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Need for caution if credit growth limits relaxed

Released at: 17:11, 11/08/2017

Need for caution if credit growth limits relaxed

Illustrative image (Source: cafef.vn)

Banks lobbying SBV for increases in limits after strong first-half lending.

by Duy Anh

A host of lenders, both State-owned and private, have asked the State Bank of Vietnam (SBV) to loosen credit growth quotas for this year after using almost all of their quota during the first half, though concerns remain whether this may become problematic.

Vietcombank Chairman Mr. Nghiem Xuan Thanh requested a higher credit growth cap than the 16 per cent set for the year, adding that it reached 13 per cent credit growth in the first half. Vietnam International Bank (VIB) has also used up almost all of its credit growth quota of 16 per cent for this year, with outstanding loans rising 15.7 per cent in the first half.

ACB’s CEO Mr. Do Minh Toan said the bank has reached more half of its credit growth limit of 16 per cent and is waiting for SBV approval of an expansion. Meanwhile, VPBank’s credit growth during the first half stood at 12 per cent out of a 16 per cent quota.

The central bank is aiming for credit growth of 18 per cent this year. Data from the General Statistics Office showed that growth during the first half was 7.5 per cent compared to a year ago; the highest in six years. Meanwhile, SBV Governor Le Minh Hung said that credit growth at a pace of 9.06 per cent was seen as at June 30 compared to the end of 2016.

In July, the SBV sprang a surprise on markets by reducing the refinancing rate, rediscount rate, overnight electronic interbank rate, and the rate of loans to offset capital shortages in clearance between the central bank and domestic banks by 25 basis points.

The cuts, which come three years after the previous move, reduced the refinancing rate to 6.25 per cent and the rediscount rate to 4.25 per cent and was aimed at stimulating the pace of economic growth towards the 6.7 per cent target for the year.

Few would question whether there was room to cut rates but it comes at a cost of putting upwards pressure on prices going forward as well as potentially fueling a credit bubble. The International Monetary Fund said in July that the SBV should stand pat on policy rates and check its spiraling credit growth.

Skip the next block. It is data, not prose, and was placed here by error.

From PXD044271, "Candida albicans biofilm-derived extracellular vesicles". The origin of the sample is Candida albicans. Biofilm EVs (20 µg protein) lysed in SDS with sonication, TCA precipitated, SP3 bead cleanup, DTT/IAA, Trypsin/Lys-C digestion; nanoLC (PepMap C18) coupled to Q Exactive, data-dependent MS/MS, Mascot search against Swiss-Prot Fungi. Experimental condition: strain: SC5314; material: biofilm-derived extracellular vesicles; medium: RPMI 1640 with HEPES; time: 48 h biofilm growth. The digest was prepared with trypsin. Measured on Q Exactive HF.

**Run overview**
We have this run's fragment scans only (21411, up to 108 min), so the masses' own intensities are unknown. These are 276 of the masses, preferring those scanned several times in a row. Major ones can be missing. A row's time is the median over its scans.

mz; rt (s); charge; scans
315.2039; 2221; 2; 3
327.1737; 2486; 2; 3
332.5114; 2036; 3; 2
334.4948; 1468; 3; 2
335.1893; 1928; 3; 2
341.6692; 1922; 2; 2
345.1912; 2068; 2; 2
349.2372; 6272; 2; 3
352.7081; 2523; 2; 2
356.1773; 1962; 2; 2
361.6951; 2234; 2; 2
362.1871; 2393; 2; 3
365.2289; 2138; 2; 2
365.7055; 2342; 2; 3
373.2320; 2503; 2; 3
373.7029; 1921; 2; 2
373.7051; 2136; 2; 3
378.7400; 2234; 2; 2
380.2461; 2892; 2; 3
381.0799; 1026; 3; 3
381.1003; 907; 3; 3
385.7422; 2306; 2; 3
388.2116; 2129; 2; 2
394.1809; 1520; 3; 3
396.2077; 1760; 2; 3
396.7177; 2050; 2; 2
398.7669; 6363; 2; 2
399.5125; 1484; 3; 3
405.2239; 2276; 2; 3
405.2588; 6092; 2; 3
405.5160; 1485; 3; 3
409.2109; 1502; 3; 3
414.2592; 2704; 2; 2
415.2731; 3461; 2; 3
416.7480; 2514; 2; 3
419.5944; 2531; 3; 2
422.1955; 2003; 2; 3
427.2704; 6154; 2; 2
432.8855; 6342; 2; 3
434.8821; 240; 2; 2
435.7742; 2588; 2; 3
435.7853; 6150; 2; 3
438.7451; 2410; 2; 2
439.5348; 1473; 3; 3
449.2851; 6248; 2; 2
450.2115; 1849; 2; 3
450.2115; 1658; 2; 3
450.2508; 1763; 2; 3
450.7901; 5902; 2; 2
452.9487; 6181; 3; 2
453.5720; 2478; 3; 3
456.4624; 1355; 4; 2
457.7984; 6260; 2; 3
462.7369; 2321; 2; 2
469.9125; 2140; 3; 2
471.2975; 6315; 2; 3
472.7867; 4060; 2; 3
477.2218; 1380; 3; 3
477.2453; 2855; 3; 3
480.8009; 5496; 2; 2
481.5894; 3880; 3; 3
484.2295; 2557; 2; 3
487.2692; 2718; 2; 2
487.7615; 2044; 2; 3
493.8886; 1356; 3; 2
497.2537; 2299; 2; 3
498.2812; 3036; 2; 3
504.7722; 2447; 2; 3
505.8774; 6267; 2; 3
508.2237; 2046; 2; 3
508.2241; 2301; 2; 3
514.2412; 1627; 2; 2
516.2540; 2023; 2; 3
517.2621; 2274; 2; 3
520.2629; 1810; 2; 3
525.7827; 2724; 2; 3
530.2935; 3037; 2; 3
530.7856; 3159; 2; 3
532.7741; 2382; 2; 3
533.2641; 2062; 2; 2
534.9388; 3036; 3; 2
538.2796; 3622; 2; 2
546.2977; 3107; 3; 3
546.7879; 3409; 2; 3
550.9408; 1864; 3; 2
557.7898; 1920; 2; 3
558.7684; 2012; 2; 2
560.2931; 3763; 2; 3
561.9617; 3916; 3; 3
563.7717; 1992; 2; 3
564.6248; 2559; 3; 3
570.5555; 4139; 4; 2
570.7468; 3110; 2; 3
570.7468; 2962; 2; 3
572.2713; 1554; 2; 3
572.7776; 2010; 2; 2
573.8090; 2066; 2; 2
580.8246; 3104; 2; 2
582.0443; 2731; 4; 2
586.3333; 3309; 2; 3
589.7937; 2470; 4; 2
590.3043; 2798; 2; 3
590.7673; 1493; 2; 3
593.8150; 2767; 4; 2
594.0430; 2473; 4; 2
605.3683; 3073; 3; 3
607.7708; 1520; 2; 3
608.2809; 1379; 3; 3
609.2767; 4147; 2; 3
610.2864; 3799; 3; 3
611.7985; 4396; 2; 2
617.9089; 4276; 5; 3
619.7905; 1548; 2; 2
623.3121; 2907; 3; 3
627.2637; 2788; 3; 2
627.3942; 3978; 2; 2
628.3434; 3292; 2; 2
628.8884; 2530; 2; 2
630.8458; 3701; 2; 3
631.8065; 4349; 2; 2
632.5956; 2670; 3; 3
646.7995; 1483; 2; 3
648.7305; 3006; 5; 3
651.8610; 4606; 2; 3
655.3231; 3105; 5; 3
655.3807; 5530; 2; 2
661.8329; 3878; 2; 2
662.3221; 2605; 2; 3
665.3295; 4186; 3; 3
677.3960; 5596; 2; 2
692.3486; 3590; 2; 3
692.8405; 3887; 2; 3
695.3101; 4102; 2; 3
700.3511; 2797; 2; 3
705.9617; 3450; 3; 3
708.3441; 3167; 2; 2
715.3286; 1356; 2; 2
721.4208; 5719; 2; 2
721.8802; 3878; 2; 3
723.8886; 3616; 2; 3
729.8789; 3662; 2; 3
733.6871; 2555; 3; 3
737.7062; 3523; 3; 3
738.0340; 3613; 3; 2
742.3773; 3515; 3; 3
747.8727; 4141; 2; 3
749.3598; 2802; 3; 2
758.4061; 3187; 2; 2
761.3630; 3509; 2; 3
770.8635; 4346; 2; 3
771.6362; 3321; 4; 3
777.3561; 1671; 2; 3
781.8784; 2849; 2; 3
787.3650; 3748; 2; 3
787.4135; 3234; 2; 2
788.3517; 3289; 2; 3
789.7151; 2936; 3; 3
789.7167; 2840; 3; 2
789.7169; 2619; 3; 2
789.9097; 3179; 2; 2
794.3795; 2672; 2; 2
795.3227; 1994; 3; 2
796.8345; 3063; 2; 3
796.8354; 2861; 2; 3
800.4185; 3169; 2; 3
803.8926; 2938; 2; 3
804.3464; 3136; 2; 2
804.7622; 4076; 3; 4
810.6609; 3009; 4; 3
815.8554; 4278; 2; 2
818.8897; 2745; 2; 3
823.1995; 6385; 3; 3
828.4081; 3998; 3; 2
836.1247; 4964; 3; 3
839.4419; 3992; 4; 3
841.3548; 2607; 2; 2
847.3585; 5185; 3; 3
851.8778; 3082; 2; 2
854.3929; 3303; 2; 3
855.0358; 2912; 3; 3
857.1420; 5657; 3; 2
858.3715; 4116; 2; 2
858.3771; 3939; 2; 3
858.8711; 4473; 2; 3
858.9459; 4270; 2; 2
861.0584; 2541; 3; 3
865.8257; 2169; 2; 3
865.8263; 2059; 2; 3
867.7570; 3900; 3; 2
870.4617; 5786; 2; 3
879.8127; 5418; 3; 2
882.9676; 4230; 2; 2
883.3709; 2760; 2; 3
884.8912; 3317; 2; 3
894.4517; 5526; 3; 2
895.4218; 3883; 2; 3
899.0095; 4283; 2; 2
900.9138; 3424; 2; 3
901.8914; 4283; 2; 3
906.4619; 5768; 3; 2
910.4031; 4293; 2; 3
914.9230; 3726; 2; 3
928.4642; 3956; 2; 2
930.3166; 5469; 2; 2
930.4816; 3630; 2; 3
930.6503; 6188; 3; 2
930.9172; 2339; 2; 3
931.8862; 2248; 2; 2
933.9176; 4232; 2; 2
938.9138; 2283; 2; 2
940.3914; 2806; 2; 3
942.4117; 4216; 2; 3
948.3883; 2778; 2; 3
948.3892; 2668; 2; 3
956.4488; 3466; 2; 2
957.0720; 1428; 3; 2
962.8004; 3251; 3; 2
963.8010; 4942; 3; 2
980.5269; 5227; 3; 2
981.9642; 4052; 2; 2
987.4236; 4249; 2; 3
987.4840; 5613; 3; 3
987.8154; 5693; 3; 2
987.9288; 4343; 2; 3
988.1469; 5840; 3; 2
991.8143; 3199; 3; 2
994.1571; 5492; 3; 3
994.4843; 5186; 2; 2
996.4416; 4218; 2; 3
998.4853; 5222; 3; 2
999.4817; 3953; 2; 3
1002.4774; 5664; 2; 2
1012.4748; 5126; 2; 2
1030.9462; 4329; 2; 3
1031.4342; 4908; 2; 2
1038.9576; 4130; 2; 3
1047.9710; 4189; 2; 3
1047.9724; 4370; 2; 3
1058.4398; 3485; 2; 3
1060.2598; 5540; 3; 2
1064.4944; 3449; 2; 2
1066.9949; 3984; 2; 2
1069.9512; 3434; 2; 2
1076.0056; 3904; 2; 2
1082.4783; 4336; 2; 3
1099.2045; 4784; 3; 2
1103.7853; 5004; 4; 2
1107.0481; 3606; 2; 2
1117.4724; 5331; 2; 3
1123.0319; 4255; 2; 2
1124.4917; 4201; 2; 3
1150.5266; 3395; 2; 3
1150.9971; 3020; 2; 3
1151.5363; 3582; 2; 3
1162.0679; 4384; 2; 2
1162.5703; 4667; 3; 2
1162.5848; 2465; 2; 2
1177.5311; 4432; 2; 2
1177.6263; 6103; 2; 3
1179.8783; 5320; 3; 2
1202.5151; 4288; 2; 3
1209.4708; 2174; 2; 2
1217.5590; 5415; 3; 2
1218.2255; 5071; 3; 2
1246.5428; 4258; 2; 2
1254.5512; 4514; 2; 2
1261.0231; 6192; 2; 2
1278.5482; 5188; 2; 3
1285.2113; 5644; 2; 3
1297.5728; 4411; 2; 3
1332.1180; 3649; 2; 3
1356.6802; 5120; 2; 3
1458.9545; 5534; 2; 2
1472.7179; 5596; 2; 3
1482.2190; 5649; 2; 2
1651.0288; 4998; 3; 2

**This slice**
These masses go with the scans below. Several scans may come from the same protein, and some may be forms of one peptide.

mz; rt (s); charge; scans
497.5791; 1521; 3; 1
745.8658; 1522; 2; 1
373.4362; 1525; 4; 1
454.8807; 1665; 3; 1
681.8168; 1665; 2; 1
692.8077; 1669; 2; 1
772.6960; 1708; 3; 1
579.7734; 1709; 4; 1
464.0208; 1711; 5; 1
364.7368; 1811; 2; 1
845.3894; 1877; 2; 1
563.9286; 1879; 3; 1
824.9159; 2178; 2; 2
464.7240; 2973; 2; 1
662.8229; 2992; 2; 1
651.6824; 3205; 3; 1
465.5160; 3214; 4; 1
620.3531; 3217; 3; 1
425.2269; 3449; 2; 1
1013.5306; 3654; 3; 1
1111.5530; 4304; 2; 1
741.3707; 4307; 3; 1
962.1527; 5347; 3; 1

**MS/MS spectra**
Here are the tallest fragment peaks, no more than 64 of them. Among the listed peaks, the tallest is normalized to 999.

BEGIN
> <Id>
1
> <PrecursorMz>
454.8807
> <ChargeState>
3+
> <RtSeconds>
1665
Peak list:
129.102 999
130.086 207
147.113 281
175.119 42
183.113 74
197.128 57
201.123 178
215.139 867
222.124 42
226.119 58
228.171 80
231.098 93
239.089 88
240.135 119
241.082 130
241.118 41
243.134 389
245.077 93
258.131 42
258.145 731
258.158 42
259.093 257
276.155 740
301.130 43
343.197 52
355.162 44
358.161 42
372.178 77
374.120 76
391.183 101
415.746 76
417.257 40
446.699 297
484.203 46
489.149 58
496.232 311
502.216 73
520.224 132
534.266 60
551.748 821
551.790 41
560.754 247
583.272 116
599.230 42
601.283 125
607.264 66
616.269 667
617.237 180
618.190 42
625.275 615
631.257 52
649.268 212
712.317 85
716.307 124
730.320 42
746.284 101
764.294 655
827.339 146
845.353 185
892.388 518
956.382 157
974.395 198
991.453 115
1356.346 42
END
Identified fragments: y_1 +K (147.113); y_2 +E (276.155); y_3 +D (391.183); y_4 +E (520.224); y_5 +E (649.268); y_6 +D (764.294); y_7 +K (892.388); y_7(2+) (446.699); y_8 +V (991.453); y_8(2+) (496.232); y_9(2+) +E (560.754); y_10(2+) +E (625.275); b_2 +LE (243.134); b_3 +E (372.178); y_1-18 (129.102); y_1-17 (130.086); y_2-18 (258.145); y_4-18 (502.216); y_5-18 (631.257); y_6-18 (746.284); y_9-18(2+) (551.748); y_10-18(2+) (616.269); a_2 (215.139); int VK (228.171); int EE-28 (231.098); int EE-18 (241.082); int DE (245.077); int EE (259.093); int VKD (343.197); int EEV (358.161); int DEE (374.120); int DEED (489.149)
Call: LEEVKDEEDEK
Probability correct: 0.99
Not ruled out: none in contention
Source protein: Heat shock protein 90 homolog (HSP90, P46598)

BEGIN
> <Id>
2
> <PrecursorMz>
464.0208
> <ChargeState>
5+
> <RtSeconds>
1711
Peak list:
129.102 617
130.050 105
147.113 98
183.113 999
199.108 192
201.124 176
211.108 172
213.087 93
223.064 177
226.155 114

There are signs, unfortunately, that Vietnam is going overboard in order to achieve the targeted GDP growth rate.

First, Vietnamese banks were quick to reduce their lending rates post the central bank rate cut but have not done the same for their deposit rates. According to Governor Hung, interest rates on short-term loans have fallen to 6-6.5 per cent and medium and long-term rates are now in the 8-10 per cent range.

Second, a central bank directive that places limits on the maximum ratio of short-term funds used for medium and long-term loans will force banks to keep this ratio at 50 per cent until end-2017 and, starting in 2018, the ratio will decline to 40 per cent. While the deadline will make it nearly impossible for banks to reduce deposit rates as they’ll face liquidity issues, what’s more troubling is that profitability among local banks is much less than in many other sectors and is not commensurate with their size, according to local banking experts.

Nevertheless, market liquidity in the market shows no signs of distress, according to SSI Retail Research, which reported the SBV net injected VND10.5 trillion ($462 million) into the money market last week after two previous consecutive weeks of net withdrawal. But a directive from the Prime Minister earlier this month asking the central bank to rev up credit growth to at least 20 per cent this year should be taken in a cautious manner, as it would make 2017 the first year since 2010 when credit growth exceeded the 20 per cent threshold.  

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